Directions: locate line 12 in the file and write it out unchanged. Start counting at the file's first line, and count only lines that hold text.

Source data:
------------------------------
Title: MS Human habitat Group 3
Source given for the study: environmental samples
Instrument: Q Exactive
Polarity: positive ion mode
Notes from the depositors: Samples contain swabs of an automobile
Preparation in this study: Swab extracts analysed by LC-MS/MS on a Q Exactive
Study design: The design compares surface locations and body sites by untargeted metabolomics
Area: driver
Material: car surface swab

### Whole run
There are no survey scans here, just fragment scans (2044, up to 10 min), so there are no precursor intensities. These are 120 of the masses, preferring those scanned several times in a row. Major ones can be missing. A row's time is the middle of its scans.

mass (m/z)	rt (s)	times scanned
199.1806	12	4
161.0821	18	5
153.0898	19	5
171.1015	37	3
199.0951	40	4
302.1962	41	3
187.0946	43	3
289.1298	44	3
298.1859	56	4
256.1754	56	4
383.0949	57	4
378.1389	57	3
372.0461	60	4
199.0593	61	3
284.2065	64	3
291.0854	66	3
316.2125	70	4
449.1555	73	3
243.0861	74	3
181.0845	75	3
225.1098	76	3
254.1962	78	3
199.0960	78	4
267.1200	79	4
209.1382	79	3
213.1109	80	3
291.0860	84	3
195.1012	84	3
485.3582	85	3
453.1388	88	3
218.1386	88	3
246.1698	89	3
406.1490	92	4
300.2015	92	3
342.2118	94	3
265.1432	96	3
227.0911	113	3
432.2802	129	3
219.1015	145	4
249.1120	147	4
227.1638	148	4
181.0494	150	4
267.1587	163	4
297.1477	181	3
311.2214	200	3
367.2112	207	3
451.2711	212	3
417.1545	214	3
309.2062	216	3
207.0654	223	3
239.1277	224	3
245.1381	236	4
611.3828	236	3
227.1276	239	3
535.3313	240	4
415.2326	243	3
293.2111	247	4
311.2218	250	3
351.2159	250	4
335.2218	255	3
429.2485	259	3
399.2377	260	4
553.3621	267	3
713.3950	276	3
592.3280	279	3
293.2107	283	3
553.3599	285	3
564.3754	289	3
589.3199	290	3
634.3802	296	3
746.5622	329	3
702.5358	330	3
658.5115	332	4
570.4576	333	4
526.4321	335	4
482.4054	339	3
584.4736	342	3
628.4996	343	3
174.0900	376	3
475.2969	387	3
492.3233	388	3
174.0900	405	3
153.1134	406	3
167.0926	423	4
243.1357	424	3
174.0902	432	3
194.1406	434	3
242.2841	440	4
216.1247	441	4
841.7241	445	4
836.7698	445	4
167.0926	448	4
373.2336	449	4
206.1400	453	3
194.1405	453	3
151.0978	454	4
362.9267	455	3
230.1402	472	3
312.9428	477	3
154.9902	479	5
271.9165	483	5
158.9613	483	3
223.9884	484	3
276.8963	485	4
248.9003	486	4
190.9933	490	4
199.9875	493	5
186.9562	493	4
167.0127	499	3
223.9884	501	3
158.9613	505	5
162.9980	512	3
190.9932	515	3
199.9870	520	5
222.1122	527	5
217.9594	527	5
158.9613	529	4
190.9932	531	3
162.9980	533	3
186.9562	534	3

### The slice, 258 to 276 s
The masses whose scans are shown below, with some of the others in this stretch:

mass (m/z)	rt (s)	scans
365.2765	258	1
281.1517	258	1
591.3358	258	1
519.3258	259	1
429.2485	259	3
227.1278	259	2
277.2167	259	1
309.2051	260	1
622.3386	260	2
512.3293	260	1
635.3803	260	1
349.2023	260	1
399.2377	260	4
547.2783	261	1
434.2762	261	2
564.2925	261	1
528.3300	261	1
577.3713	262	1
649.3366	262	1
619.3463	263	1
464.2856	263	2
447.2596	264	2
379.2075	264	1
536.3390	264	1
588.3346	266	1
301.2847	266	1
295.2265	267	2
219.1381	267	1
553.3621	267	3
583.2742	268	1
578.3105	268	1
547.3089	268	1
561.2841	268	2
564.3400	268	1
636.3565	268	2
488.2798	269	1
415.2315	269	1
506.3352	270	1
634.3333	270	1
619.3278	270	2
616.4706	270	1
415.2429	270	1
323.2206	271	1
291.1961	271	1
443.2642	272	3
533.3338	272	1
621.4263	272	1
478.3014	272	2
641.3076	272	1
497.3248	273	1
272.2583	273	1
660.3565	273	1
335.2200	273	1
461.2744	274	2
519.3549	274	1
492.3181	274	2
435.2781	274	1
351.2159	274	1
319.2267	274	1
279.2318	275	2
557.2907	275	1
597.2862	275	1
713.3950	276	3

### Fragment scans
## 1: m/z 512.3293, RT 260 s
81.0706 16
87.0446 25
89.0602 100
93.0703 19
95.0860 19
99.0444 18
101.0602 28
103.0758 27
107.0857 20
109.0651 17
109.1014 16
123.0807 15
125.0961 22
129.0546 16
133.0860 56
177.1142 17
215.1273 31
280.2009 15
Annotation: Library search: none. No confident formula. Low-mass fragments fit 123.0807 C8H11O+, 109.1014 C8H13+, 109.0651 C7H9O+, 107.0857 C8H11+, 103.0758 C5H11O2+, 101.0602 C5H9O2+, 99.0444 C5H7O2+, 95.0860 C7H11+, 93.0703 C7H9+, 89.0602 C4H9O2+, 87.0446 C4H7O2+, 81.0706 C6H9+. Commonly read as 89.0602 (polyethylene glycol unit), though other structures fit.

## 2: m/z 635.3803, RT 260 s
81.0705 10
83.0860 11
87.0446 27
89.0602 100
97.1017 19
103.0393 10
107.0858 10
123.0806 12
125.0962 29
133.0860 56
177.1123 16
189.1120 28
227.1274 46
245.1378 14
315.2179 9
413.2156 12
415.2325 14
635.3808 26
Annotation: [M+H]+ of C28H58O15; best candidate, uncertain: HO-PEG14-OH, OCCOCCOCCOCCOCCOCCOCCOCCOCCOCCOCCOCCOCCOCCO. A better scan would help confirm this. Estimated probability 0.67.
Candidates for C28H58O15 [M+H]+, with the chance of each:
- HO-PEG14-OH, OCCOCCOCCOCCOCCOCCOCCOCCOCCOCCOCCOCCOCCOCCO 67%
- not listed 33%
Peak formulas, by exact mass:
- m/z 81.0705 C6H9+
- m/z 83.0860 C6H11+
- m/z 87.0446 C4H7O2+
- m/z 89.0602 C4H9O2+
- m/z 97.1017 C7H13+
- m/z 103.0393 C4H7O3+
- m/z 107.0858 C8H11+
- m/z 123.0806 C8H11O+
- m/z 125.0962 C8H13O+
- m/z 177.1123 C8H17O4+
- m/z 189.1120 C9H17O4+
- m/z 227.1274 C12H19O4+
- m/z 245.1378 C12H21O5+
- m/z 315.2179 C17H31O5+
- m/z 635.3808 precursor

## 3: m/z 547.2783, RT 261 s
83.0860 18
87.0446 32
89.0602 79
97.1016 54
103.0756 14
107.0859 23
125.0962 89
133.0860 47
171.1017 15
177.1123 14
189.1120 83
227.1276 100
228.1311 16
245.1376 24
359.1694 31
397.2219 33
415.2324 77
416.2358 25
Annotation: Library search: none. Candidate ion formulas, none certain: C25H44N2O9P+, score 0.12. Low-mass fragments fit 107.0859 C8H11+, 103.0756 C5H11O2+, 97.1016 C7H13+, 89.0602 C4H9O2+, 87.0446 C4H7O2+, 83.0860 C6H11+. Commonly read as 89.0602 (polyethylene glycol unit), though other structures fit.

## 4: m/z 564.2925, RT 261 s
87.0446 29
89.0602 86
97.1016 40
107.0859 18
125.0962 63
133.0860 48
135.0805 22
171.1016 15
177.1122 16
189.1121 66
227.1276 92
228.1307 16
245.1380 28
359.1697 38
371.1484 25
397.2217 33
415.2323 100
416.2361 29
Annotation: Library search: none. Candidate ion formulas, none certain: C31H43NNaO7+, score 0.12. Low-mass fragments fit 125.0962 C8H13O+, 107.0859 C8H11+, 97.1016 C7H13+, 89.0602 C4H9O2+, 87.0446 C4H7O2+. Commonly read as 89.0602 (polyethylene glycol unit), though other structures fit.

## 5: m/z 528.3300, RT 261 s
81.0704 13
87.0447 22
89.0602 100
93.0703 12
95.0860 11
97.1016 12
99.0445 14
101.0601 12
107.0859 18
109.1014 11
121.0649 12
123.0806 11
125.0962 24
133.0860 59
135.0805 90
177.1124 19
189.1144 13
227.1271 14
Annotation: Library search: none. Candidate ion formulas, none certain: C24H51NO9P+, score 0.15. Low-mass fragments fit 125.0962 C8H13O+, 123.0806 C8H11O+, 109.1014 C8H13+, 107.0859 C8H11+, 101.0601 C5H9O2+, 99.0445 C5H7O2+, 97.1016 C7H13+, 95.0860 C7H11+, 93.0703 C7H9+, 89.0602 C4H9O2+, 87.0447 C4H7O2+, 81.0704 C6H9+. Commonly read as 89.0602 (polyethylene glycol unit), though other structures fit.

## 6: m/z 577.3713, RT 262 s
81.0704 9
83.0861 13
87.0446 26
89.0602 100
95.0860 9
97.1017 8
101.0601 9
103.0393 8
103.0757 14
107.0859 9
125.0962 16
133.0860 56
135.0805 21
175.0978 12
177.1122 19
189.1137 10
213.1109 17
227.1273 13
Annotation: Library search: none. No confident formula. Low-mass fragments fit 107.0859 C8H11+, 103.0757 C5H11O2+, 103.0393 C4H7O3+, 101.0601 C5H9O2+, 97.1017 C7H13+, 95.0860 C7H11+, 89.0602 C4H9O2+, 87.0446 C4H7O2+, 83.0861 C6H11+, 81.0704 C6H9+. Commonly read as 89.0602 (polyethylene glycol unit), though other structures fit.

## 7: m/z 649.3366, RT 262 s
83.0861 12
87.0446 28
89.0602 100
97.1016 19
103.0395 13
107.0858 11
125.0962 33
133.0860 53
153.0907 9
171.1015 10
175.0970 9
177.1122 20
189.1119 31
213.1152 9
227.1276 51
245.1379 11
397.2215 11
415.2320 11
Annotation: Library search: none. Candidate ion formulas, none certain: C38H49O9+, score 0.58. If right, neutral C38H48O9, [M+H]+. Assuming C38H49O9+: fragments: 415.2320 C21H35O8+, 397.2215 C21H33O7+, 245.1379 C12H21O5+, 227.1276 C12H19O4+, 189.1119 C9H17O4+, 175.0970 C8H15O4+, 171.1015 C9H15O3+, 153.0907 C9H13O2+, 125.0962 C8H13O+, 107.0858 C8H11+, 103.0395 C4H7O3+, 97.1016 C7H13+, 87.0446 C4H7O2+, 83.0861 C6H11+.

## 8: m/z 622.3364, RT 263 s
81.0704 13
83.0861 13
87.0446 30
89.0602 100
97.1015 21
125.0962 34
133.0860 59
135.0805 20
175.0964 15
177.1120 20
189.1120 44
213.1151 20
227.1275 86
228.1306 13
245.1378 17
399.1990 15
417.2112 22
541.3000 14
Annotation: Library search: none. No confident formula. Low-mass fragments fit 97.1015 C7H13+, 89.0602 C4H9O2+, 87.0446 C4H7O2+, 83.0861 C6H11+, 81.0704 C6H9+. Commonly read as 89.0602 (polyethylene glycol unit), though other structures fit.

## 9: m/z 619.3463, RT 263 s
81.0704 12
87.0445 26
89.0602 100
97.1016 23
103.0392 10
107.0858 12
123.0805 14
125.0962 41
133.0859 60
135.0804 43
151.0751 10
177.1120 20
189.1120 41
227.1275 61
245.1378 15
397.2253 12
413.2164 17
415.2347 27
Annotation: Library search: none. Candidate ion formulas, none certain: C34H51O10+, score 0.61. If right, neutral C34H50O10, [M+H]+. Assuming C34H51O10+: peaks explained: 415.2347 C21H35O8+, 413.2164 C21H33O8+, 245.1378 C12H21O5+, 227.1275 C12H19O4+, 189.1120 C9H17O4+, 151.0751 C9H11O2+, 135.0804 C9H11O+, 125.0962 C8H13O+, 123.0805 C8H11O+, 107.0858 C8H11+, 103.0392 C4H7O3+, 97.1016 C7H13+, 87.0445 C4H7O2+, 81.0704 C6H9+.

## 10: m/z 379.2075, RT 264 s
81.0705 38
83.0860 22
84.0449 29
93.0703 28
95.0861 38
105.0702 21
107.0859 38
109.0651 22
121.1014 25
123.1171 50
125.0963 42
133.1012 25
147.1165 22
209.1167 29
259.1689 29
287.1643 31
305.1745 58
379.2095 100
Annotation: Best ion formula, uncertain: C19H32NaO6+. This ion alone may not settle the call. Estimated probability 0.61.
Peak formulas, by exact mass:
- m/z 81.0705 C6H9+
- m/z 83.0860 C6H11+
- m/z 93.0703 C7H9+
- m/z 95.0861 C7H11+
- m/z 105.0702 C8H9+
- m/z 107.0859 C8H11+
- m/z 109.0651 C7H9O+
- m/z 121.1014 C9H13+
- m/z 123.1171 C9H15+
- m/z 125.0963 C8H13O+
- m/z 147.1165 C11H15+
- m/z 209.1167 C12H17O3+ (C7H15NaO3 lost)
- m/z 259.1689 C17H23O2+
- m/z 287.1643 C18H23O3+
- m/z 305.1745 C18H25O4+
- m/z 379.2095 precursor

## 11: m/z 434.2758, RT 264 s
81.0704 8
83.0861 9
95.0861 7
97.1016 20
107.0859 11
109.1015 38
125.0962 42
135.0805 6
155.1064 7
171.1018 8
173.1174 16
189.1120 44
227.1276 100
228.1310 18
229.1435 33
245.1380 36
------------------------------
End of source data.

mass (m/z)	rt (s)	times scanned